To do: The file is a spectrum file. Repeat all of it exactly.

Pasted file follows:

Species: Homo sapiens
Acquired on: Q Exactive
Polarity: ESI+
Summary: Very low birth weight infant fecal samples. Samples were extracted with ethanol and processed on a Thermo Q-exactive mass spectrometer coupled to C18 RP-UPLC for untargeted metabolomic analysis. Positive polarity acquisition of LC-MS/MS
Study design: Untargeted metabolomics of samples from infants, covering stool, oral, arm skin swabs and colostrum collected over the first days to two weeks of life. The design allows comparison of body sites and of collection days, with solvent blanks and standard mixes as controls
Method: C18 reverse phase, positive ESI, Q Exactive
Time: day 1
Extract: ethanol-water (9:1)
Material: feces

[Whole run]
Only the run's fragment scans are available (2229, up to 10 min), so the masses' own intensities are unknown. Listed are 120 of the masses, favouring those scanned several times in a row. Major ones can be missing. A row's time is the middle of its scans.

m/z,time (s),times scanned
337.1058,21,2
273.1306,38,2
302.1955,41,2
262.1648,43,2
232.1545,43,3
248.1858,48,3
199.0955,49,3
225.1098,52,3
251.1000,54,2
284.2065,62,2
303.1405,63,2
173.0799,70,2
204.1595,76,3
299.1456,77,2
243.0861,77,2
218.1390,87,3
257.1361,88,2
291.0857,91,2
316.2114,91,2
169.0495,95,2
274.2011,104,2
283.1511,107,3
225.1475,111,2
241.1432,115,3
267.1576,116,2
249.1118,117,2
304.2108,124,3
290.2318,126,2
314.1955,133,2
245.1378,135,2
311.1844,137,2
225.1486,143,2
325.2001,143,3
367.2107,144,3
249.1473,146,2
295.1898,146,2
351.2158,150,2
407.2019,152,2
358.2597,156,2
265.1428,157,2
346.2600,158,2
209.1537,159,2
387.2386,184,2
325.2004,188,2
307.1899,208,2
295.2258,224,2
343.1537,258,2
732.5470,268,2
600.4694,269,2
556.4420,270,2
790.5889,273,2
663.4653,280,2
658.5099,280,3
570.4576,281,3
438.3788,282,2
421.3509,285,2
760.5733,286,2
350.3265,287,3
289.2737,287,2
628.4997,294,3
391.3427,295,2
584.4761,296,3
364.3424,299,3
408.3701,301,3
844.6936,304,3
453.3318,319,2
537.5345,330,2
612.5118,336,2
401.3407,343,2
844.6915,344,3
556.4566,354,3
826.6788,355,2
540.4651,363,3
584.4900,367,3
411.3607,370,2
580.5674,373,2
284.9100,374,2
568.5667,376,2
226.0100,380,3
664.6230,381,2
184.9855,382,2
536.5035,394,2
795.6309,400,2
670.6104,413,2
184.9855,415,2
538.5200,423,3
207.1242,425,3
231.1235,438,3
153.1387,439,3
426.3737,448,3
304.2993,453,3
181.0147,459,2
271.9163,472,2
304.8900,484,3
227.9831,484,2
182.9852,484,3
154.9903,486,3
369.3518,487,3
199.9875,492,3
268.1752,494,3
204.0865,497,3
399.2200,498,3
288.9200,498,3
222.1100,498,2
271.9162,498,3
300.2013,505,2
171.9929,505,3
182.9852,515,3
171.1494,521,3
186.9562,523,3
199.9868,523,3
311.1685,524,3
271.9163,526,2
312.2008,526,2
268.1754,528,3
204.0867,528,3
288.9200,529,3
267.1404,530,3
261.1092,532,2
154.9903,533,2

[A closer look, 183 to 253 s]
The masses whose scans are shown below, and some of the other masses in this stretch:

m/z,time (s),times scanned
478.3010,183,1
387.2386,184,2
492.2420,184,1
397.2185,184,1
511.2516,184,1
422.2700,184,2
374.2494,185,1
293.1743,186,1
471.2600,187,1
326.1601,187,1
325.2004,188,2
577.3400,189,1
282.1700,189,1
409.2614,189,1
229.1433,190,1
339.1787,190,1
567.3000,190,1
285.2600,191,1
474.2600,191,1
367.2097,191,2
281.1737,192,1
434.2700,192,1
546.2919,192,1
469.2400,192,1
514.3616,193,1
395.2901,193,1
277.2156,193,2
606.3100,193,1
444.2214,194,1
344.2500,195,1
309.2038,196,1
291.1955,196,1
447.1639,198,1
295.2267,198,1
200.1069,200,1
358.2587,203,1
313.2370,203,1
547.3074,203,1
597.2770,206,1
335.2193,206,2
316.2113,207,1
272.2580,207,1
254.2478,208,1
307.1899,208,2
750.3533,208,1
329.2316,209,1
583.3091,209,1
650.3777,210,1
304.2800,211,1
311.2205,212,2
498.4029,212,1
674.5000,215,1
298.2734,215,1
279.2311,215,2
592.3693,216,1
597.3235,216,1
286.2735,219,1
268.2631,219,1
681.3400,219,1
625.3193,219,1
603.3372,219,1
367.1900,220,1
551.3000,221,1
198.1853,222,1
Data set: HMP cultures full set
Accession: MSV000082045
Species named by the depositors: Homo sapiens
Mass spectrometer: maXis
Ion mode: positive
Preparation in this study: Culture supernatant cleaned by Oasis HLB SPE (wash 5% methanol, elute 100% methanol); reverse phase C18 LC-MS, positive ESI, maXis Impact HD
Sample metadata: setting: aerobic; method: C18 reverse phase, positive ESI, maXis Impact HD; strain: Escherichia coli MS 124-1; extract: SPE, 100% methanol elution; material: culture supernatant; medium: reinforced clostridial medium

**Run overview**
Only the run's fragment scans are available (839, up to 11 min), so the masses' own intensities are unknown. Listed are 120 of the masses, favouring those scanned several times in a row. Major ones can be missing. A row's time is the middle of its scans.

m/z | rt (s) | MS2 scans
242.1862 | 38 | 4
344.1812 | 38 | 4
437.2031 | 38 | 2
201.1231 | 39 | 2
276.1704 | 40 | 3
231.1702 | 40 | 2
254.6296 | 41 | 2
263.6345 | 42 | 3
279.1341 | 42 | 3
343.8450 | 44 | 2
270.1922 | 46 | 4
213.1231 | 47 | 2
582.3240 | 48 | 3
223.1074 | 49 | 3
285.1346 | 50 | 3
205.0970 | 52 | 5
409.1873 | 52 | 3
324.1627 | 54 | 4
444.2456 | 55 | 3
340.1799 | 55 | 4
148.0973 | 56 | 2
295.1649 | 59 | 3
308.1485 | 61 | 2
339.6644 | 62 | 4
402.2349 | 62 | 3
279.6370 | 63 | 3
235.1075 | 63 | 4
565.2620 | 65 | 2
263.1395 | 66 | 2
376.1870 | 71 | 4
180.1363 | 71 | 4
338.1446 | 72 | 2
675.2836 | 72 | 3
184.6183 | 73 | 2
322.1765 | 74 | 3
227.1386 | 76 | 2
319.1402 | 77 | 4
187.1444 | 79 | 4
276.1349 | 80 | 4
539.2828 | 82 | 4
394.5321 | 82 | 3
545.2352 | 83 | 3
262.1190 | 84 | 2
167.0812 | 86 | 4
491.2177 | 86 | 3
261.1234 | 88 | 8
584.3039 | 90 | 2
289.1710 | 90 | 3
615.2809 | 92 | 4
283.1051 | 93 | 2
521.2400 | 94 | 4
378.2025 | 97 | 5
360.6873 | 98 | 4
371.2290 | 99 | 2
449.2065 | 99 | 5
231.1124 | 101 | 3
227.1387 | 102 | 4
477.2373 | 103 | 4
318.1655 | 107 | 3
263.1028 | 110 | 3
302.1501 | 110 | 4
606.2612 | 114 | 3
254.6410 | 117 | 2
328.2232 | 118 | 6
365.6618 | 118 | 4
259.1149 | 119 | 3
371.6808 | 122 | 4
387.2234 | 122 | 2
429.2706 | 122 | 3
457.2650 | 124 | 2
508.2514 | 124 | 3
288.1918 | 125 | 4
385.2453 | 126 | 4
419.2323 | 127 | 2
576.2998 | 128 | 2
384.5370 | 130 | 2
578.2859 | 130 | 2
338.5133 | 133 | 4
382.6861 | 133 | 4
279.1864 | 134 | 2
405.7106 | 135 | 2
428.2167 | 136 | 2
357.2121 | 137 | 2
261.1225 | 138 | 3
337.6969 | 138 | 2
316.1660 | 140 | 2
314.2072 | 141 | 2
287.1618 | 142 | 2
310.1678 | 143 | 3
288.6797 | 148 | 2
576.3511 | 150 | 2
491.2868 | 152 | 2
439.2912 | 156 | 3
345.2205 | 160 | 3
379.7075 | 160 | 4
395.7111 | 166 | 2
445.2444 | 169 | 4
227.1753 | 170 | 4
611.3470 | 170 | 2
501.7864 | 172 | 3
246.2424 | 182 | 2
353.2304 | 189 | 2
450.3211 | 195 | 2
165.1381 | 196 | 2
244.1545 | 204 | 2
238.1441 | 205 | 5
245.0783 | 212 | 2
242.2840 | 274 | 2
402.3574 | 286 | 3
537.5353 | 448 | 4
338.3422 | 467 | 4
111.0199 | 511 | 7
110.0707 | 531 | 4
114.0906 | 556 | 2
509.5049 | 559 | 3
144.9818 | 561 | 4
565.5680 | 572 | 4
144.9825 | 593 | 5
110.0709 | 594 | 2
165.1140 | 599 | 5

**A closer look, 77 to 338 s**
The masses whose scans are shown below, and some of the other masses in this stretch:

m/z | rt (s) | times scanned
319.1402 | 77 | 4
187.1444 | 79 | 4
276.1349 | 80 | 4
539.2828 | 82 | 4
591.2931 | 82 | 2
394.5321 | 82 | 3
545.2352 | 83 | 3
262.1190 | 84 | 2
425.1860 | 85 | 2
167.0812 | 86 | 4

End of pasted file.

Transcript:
Species: Homo sapiens
Acquired on: Q Exactive
Polarity: ESI+
Summary: Very low birth weight infant fecal samples. Samples were extracted with ethanol and processed on a Thermo Q-exactive mass spectrometer coupled to C18 RP-UPLC for untargeted metabolomic analysis. Positive polarity acquisition of LC-MS/MS
Study design: Untargeted metabolomics of samples from infants, covering stool, oral, arm skin swabs and colostrum collected over the first days to two weeks of life. The design allows comparison of body sites and of collection days, with solvent blanks and standard mixes as controls
Method: C18 reverse phase, positive ESI, Q Exactive
Time: day 1
Extract: ethanol-water (9:1)
Material: feces

[Whole run]
Only the run's fragment scans are available (2229, up to 10 min), so the masses' own intensities are unknown. Listed are 120 of the masses, favouring those scanned several times in a row. Major ones can be missing. A row's time is the middle of its scans.

m/z,time (s),times scanned
337.1058,21,2
273.1306,38,2
302.1955,41,2
262.1648,43,2
232.1545,43,3
248.1858,48,3
199.0955,49,3
225.1098,52,3
251.1000,54,2
284.2065,62,2
303.1405,63,2
173.0799,70,2
204.1595,76,3
299.1456,77,2
243.0861,77,2
218.1390,87,3
257.1361,88,2
291.0857,91,2
316.2114,91,2
169.0495,95,2
274.2011,104,2
283.1511,107,3
225.1475,111,2
241.1432,115,3
267.1576,116,2
249.1118,117,2
304.2108,124,3
290.2318,126,2
314.1955,133,2
245.1378,135,2
311.1844,137,2
225.1486,143,2
325.2001,143,3
367.2107,144,3
249.1473,146,2
295.1898,146,2
351.2158,150,2
407.2019,152,2
358.2597,156,2
265.1428,157,2
346.2600,158,2
209.1537,159,2
387.2386,184,2
325.2004,188,2
307.1899,208,2
295.2258,224,2
343.1537,258,2
732.5470,268,2
600.4694,269,2
556.4420,270,2
790.5889,273,2
663.4653,280,2
658.5099,280,3
570.4576,281,3
438.3788,282,2
421.3509,285,2
760.5733,286,2
350.3265,287,3
289.2737,287,2
628.4997,294,3
391.3427,295,2
584.4761,296,3
364.3424,299,3
408.3701,301,3
844.6936,304,3
453.3318,319,2
537.5345,330,2
612.5118,336,2
401.3407,343,2
844.6915,344,3
556.4566,354,3
826.6788,355,2
540.4651,363,3
584.4900,367,3
411.3607,370,2
580.5674,373,2
284.9100,374,2
568.5667,376,2
226.0100,380,3
664.6230,381,2
184.9855,382,2
536.5035,394,2
795.6309,400,2
670.6104,413,2
184.9855,415,2
538.5200,423,3
207.1242,425,3
231.1235,438,3
153.1387,439,3
426.3737,448,3
304.2993,453,3
181.0147,459,2
271.9163,472,2
304.8900,484,3
227.9831,484,2
182.9852,484,3
154.9903,486,3
369.3518,487,3
199.9875,492,3
268.1752,494,3
204.0865,497,3
399.2200,498,3
288.9200,498,3
222.1100,498,2
271.9162,498,3
300.2013,505,2
171.9929,505,3
182.9852,515,3
171.1494,521,3
186.9562,523,3
199.9868,523,3
311.1685,524,3
271.9163,526,2
312.2008,526,2
268.1754,528,3
204.0867,528,3
288.9200,529,3
267.1404,530,3
261.1092,532,2
154.9903,533,2

[A closer look, 183 to 253 s]
The masses whose scans are shown below, and some of the other masses in this stretch:

m/z,time (s),times scanned
478.3010,183,1
387.2386,184,2
492.2420,184,1
397.2185,184,1
511.2516,184,1
422.2700,184,2
374.2494,185,1
293.1743,186,1
471.2600,187,1
326.1601,187,1
325.2004,188,2
577.3400,189,1
282.1700,189,1
409.2614,189,1
229.1433,190,1
339.1787,190,1
567.3000,190,1
285.2600,191,1
474.2600,191,1
367.2097,191,2
281.1737,192,1
434.2700,192,1
546.2919,192,1
469.2400,192,1
514.3616,193,1
395.2901,193,1
277.2156,193,2
606.3100,193,1
444.2214,194,1
344.2500,195,1
309.2038,196,1
291.1955,196,1
447.1639,198,1
295.2267,198,1
200.1069,200,1
358.2587,203,1
313.2370,203,1
547.3074,203,1
597.2770,206,1
335.2193,206,2
316.2113,207,1
272.2580,207,1
254.2478,208,1
307.1899,208,2
750.3533,208,1
329.2316,209,1
583.3091,209,1
650.3777,210,1
304.2800,211,1
311.2205,212,2
498.4029,212,1
674.5000,215,1
298.2734,215,1
279.2311,215,2
592.3693,216,1
597.3235,216,1
286.2735,219,1
268.2631,219,1
681.3400,219,1
625.3193,219,1
603.3372,219,1
367.1900,220,1
551.3000,221,1
198.1853,222,1
Data set: HMP cultures full set
Accession: MSV000082045
Species named by the depositors: Homo sapiens
Mass spectrometer: maXis
Ion mode: positive
Preparation in this study: Culture supernatant cleaned by Oasis HLB SPE (wash 5% methanol, elute 100% methanol); reverse phase C18 LC-MS, positive ESI, maXis Impact HD
Sample metadata: setting: aerobic; method: C18 reverse phase, positive ESI, maXis Impact HD; strain: Escherichia coli MS 124-1; extract: SPE, 100% methanol elution; material: culture supernatant; medium: reinforced clostridial medium

**Run overview**
Only the run's fragment scans are available (839, up to 11 min), so the masses' own intensities are unknown. Listed are 120 of the masses, favouring those scanned several times in a row. Major ones can be missing. A row's time is the middle of its scans.

m/z | rt (s) | MS2 scans
242.1862 | 38 | 4
344.1812 | 38 | 4
437.2031 | 38 | 2
201.1231 | 39 | 2
276.1704 | 40 | 3
231.1702 | 40 | 2
254.6296 | 41 | 2
263.6345 | 42 | 3
279.1341 | 42 | 3
343.8450 | 44 | 2
270.1922 | 46 | 4
213.1231 | 47 | 2
582.3240 | 48 | 3
223.1074 | 49 | 3
285.1346 | 50 | 3
205.0970 | 52 | 5
409.1873 | 52 | 3
324.1627 | 54 | 4
444.2456 | 55 | 3
340.1799 | 55 | 4
148.0973 | 56 | 2
295.1649 | 59 | 3
308.1485 | 61 | 2
339.6644 | 62 | 4
402.2349 | 62 | 3
279.6370 | 63 | 3
235.1075 | 63 | 4
565.2620 | 65 | 2
263.1395 | 66 | 2
376.1870 | 71 | 4
180.1363 | 71 | 4
338.1446 | 72 | 2
675.2836 | 72 | 3
184.6183 | 73 | 2
322.1765 | 74 | 3
227.1386 | 76 | 2
319.1402 | 77 | 4
187.1444 | 79 | 4
276.1349 | 80 | 4
539.2828 | 82 | 4
394.5321 | 82 | 3
545.2352 | 83 | 3
262.1190 | 84 | 2
167.0812 | 86 | 4
491.2177 | 86 | 3
261.1234 | 88 | 8
584.3039 | 90 | 2
289.1710 | 90 | 3
615.2809 | 92 | 4
283.1051 | 93 | 2
521.2400 | 94 | 4
378.2025 | 97 | 5
360.6873 | 98 | 4
371.2290 | 99 | 2
449.2065 | 99 | 5
231.1124 | 101 | 3
227.1387 | 102 | 4
477.2373 | 103 | 4
318.1655 | 107 | 3
263.1028 | 110 | 3
302.1501 | 110 | 4
606.2612 | 114 | 3
254.6410 | 117 | 2
328.2232 | 118 | 6
365.6618 | 118 | 4
259.1149 | 119 | 3
371.6808 | 122 | 4
387.2234 | 122 | 2
429.2706 | 122 | 3
457.2650 | 124 | 2
508.2514 | 124 | 3
288.1918 | 125 | 4
385.2453 | 126 | 4
419.2323 | 127 | 2
576.2998 | 128 | 2
384.5370 | 130 | 2
578.2859 | 130 | 2
338.5133 | 133 | 4
382.6861 | 133 | 4
279.1864 | 134 | 2
405.7106 | 135 | 2
428.2167 | 136 | 2
357.2121 | 137 | 2
261.1225 | 138 | 3
337.6969 | 138 | 2
316.1660 | 140 | 2
314.2072 | 141 | 2
287.1618 | 142 | 2
310.1678 | 143 | 3
288.6797 | 148 | 2
576.3511 | 150 | 2
491.2868 | 152 | 2
439.2912 | 156 | 3
345.2205 | 160 | 3
379.7075 | 160 | 4
395.7111 | 166 | 2
445.2444 | 169 | 4
227.1753 | 170 | 4
611.3470 | 170 | 2
501.7864 | 172 | 3
246.2424 | 182 | 2
353.2304 | 189 | 2
450.3211 | 195 | 2
165.1381 | 196 | 2
244.1545 | 204 | 2
238.1441 | 205 | 5
245.0783 | 212 | 2
242.2840 | 274 | 2
402.3574 | 286 | 3
537.5353 | 448 | 4
338.3422 | 467 | 4
111.0199 | 511 | 7
110.0707 | 531 | 4
114.0906 | 556 | 2
509.5049 | 559 | 3
144.9818 | 561 | 4
565.5680 | 572 | 4
144.9825 | 593 | 5
110.0709 | 594 | 2
165.1140 | 599 | 5

**A closer look, 77 to 338 s**
The masses whose scans are shown below, and some of the other masses in this stretch:

m/z | rt (s) | times scanned
319.1402 | 77 | 4
187.1444 | 79 | 4
276.1349 | 80 | 4
539.2828 | 82 | 4
591.2931 | 82 | 2
394.5321 | 82 | 3
545.2352 | 83 | 3
262.1190 | 84 | 2
425.1860 | 85 | 2
167.0812 | 86 | 4